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Monday, January 27, 2020

Cocoa Set for Bumpy Ride as Africa Premium Disrupts Futures

(Bloomberg) -- Cocoa traders are bracing for wild swings as a premium imposed by the world’s largest producers is likely to generate a disconnect between futures and physical markets.

Ivory Coast and Ghana are charging $400 per metric ton above the futures price for cocoa for shipment from October, making traders less likely to deliver beans from the top growers when futures contracts expire in London, the hub for West African hedging.

Futures usually move toward the price of the underlying physical commodity as contracts approach expiry in a process known as convergence. Attracting cocoa from Ivory Coast and Ghana for delivery to the exchange will now require nearby futures to trade at a massive premium to later-dated contracts because of the $400 charge, known as Living Income Differential and instituted by those nations to boost farmer proceeds.

“Physical convergence will be a hell of a long way away from where it’s been in the past,” said Jonathan Parkman, deputy head of agriculture at Marex Spectron Group. “If people are desperate not to give up their cocoa because they had to pay the LID -- and obviously if you deliver against the exchange you don’t get that back -- the risk has escalated massively as a result.”

Spread Risks

A disconnect between futures and physical markets could result in declining exchange stockpiles, which are already at low levels. One solution could be to add a premium equivalent to the LID at the time of delivery. Traders discussed the issue with ICE (NYSE:ICE) Futures Europe, which decided to keep rules unchanged, according to people familiar with the matter, who asked not to be identified because the information is private.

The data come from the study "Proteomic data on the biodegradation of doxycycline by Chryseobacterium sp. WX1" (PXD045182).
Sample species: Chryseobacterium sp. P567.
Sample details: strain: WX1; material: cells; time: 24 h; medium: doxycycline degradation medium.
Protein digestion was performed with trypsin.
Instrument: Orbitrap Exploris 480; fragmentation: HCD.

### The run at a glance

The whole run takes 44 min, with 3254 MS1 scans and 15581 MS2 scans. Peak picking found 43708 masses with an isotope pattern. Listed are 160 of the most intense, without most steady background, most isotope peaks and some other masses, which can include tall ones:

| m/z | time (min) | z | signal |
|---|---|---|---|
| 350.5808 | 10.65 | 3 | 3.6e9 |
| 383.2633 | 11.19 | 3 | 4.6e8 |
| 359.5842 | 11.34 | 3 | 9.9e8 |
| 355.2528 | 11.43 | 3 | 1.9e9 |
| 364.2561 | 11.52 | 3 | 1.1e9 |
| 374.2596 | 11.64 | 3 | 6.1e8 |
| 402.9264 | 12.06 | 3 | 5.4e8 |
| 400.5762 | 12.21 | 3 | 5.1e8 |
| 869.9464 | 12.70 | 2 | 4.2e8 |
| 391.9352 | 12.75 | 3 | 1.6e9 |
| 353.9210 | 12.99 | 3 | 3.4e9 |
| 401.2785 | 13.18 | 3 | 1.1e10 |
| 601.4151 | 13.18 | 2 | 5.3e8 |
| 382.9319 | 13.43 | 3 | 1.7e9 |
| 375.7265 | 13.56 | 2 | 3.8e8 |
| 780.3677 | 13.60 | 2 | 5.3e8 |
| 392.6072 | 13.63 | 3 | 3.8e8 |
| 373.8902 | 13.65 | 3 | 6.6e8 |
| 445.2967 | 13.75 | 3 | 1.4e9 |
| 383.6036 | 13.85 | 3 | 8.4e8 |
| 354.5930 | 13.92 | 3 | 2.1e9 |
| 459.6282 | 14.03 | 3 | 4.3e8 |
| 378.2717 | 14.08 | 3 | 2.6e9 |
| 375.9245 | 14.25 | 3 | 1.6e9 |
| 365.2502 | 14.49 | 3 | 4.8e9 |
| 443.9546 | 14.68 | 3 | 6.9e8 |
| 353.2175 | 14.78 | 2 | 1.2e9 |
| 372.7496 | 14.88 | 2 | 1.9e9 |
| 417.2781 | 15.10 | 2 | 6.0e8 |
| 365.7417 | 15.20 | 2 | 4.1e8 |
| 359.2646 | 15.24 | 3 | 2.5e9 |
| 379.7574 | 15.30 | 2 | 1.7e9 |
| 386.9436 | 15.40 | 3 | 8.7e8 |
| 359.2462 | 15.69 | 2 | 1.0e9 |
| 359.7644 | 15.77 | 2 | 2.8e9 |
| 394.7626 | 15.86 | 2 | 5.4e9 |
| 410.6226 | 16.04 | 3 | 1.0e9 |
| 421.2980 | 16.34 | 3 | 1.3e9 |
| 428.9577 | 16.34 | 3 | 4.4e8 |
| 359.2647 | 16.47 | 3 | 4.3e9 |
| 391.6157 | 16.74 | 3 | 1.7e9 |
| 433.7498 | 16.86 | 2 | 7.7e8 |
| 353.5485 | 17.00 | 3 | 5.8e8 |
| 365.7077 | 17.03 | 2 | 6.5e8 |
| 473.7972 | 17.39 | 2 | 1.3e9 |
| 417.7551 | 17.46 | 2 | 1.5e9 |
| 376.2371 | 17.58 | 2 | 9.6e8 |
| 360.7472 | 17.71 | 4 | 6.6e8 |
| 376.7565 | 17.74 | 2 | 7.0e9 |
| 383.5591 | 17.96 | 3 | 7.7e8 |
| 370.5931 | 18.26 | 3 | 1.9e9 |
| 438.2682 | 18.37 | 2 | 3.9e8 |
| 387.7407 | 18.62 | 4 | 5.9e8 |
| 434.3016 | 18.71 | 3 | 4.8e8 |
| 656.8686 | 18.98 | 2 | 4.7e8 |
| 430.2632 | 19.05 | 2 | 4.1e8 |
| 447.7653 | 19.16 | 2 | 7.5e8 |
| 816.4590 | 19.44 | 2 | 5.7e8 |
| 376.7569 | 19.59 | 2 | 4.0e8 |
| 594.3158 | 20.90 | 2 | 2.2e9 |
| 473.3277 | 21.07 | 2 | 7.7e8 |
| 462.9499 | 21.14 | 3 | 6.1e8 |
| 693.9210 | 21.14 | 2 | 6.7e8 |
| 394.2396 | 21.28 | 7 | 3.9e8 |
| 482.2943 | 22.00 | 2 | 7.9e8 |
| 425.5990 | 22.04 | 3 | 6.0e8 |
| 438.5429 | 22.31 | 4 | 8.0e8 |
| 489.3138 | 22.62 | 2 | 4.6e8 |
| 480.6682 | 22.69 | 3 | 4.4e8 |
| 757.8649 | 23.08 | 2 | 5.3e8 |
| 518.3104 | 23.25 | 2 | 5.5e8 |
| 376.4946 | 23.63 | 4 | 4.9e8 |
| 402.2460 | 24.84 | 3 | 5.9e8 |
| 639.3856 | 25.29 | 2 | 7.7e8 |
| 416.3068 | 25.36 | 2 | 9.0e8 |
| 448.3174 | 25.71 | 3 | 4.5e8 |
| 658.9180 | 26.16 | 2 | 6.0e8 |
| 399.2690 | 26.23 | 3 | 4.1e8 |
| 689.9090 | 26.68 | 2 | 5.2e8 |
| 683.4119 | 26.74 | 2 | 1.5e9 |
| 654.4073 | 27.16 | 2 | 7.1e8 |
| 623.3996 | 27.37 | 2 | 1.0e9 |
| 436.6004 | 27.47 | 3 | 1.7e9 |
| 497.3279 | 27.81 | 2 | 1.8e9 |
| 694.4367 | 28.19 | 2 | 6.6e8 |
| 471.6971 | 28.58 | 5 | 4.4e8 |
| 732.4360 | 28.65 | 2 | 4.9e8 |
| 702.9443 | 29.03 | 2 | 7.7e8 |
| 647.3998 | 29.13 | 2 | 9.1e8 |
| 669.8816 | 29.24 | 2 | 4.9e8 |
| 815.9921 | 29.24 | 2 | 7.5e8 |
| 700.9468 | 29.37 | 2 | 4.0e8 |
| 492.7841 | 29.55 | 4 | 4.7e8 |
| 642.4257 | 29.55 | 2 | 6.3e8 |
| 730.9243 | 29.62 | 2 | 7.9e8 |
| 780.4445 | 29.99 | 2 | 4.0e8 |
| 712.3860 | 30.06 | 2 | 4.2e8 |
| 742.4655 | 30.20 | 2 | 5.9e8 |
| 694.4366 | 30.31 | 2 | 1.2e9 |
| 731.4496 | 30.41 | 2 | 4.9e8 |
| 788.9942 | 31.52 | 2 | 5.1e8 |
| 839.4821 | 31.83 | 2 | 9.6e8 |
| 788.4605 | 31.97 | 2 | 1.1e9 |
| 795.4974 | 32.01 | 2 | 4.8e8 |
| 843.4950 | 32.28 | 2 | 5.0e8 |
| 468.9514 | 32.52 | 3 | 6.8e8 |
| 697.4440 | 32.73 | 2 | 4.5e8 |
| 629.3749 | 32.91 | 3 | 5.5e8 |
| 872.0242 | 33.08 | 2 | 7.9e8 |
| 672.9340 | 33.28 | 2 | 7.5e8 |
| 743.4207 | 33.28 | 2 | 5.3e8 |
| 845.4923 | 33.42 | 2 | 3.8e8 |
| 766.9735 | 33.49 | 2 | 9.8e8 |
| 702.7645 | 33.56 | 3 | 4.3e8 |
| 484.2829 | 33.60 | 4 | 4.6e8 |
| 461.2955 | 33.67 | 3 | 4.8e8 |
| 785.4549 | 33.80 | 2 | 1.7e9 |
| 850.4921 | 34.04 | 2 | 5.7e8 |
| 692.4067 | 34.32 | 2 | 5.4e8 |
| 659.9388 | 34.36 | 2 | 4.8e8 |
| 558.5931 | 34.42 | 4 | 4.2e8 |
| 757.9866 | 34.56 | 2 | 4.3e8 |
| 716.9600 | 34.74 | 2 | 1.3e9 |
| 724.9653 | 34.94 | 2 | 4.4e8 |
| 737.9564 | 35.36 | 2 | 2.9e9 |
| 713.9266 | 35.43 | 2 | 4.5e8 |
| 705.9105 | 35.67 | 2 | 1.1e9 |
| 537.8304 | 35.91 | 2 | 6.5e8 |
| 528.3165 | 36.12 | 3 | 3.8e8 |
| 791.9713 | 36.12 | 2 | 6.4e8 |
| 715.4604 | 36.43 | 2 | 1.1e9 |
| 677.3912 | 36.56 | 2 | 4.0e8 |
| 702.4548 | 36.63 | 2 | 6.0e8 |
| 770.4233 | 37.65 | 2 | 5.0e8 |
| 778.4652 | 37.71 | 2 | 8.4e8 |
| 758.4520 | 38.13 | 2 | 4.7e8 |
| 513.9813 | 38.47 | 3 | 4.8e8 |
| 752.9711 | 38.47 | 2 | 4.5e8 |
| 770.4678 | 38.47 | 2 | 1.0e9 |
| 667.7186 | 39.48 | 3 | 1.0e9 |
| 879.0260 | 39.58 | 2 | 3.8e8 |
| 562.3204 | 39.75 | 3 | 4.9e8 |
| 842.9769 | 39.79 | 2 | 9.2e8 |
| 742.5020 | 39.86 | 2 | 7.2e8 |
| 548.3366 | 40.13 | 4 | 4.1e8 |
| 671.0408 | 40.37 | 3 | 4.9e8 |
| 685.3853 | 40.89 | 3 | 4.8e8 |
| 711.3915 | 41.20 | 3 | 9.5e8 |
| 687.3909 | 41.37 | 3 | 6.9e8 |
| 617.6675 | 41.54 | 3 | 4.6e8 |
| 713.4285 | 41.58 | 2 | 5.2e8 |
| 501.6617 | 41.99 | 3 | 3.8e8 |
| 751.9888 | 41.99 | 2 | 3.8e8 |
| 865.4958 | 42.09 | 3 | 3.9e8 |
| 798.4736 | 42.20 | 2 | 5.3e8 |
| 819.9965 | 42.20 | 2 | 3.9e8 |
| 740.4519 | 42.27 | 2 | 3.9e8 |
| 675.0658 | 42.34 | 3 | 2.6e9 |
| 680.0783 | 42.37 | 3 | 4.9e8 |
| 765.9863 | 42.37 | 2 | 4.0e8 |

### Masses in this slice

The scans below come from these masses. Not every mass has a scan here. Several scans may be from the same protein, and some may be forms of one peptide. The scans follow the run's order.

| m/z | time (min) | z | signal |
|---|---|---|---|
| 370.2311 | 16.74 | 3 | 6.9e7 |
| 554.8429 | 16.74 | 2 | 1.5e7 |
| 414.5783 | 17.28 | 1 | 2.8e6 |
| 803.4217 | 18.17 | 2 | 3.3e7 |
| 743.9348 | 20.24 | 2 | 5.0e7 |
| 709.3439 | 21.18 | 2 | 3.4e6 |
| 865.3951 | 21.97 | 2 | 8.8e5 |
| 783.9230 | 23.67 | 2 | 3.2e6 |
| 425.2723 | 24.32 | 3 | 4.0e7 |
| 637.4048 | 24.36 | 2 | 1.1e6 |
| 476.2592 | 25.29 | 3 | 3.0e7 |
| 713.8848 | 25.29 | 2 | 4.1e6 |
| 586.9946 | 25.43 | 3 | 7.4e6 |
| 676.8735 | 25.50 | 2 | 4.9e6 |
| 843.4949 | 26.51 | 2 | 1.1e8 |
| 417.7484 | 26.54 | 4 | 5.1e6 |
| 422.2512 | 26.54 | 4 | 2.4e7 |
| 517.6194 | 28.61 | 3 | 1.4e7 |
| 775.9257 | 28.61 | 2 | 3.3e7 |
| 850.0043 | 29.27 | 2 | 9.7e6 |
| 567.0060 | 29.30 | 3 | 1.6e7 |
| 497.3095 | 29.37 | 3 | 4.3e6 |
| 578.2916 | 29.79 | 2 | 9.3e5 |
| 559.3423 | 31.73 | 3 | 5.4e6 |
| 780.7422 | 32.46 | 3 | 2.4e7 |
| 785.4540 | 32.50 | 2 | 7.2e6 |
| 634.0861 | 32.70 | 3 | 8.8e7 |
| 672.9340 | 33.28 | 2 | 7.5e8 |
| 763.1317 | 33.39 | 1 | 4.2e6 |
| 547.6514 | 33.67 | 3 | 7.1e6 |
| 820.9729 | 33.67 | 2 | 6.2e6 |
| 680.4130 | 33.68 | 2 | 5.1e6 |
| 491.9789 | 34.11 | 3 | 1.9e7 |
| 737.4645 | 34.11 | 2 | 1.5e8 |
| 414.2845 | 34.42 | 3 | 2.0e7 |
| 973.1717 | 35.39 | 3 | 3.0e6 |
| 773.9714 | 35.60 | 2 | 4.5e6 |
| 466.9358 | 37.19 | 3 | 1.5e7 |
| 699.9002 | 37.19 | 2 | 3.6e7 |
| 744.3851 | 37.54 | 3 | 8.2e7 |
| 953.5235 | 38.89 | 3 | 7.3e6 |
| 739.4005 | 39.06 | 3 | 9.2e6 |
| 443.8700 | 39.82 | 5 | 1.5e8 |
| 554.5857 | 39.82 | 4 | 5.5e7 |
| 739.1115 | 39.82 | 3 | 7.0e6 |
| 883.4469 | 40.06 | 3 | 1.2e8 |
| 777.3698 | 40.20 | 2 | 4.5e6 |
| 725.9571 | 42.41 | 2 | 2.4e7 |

In New York, where the contract is more speculative, traders opted not to raise the issue with ICE Futures U.S., the people said.

ICE declined to comment.

Buyers of cocoa from both countries pay the futures price, the LID and a differential for quality. Traders could still grade beans to the exchange if they obtain a discount for the quality, while some may choose to certify beans to obtain easier inventory financing.

“The quality differential is one component of the total price that can offset the cost of the new living income differential,” said Eric Bergman, a vice president at Jenkins Sugar Group Inc. “If the market experiences a large surplus, cocoa will still get delivered to the exchange.”

But the risk to spreads is not just to the upside. ICE Europe warehouses have also been saddled with bulk inventories from Cameroon, considered a lower-quality supplier. Two firms hold the majority of exchange stockpiles, according to people familiar with the matter. If one of them decides to dump Cameroon beans in 1,000-ton piles, spreads could collapse. The exchange recently tried to address the issue by making the lifespan of bulk cocoa certificates last longer after a second grading.

(Adds issue not raised for New York futures in sixth paragraph)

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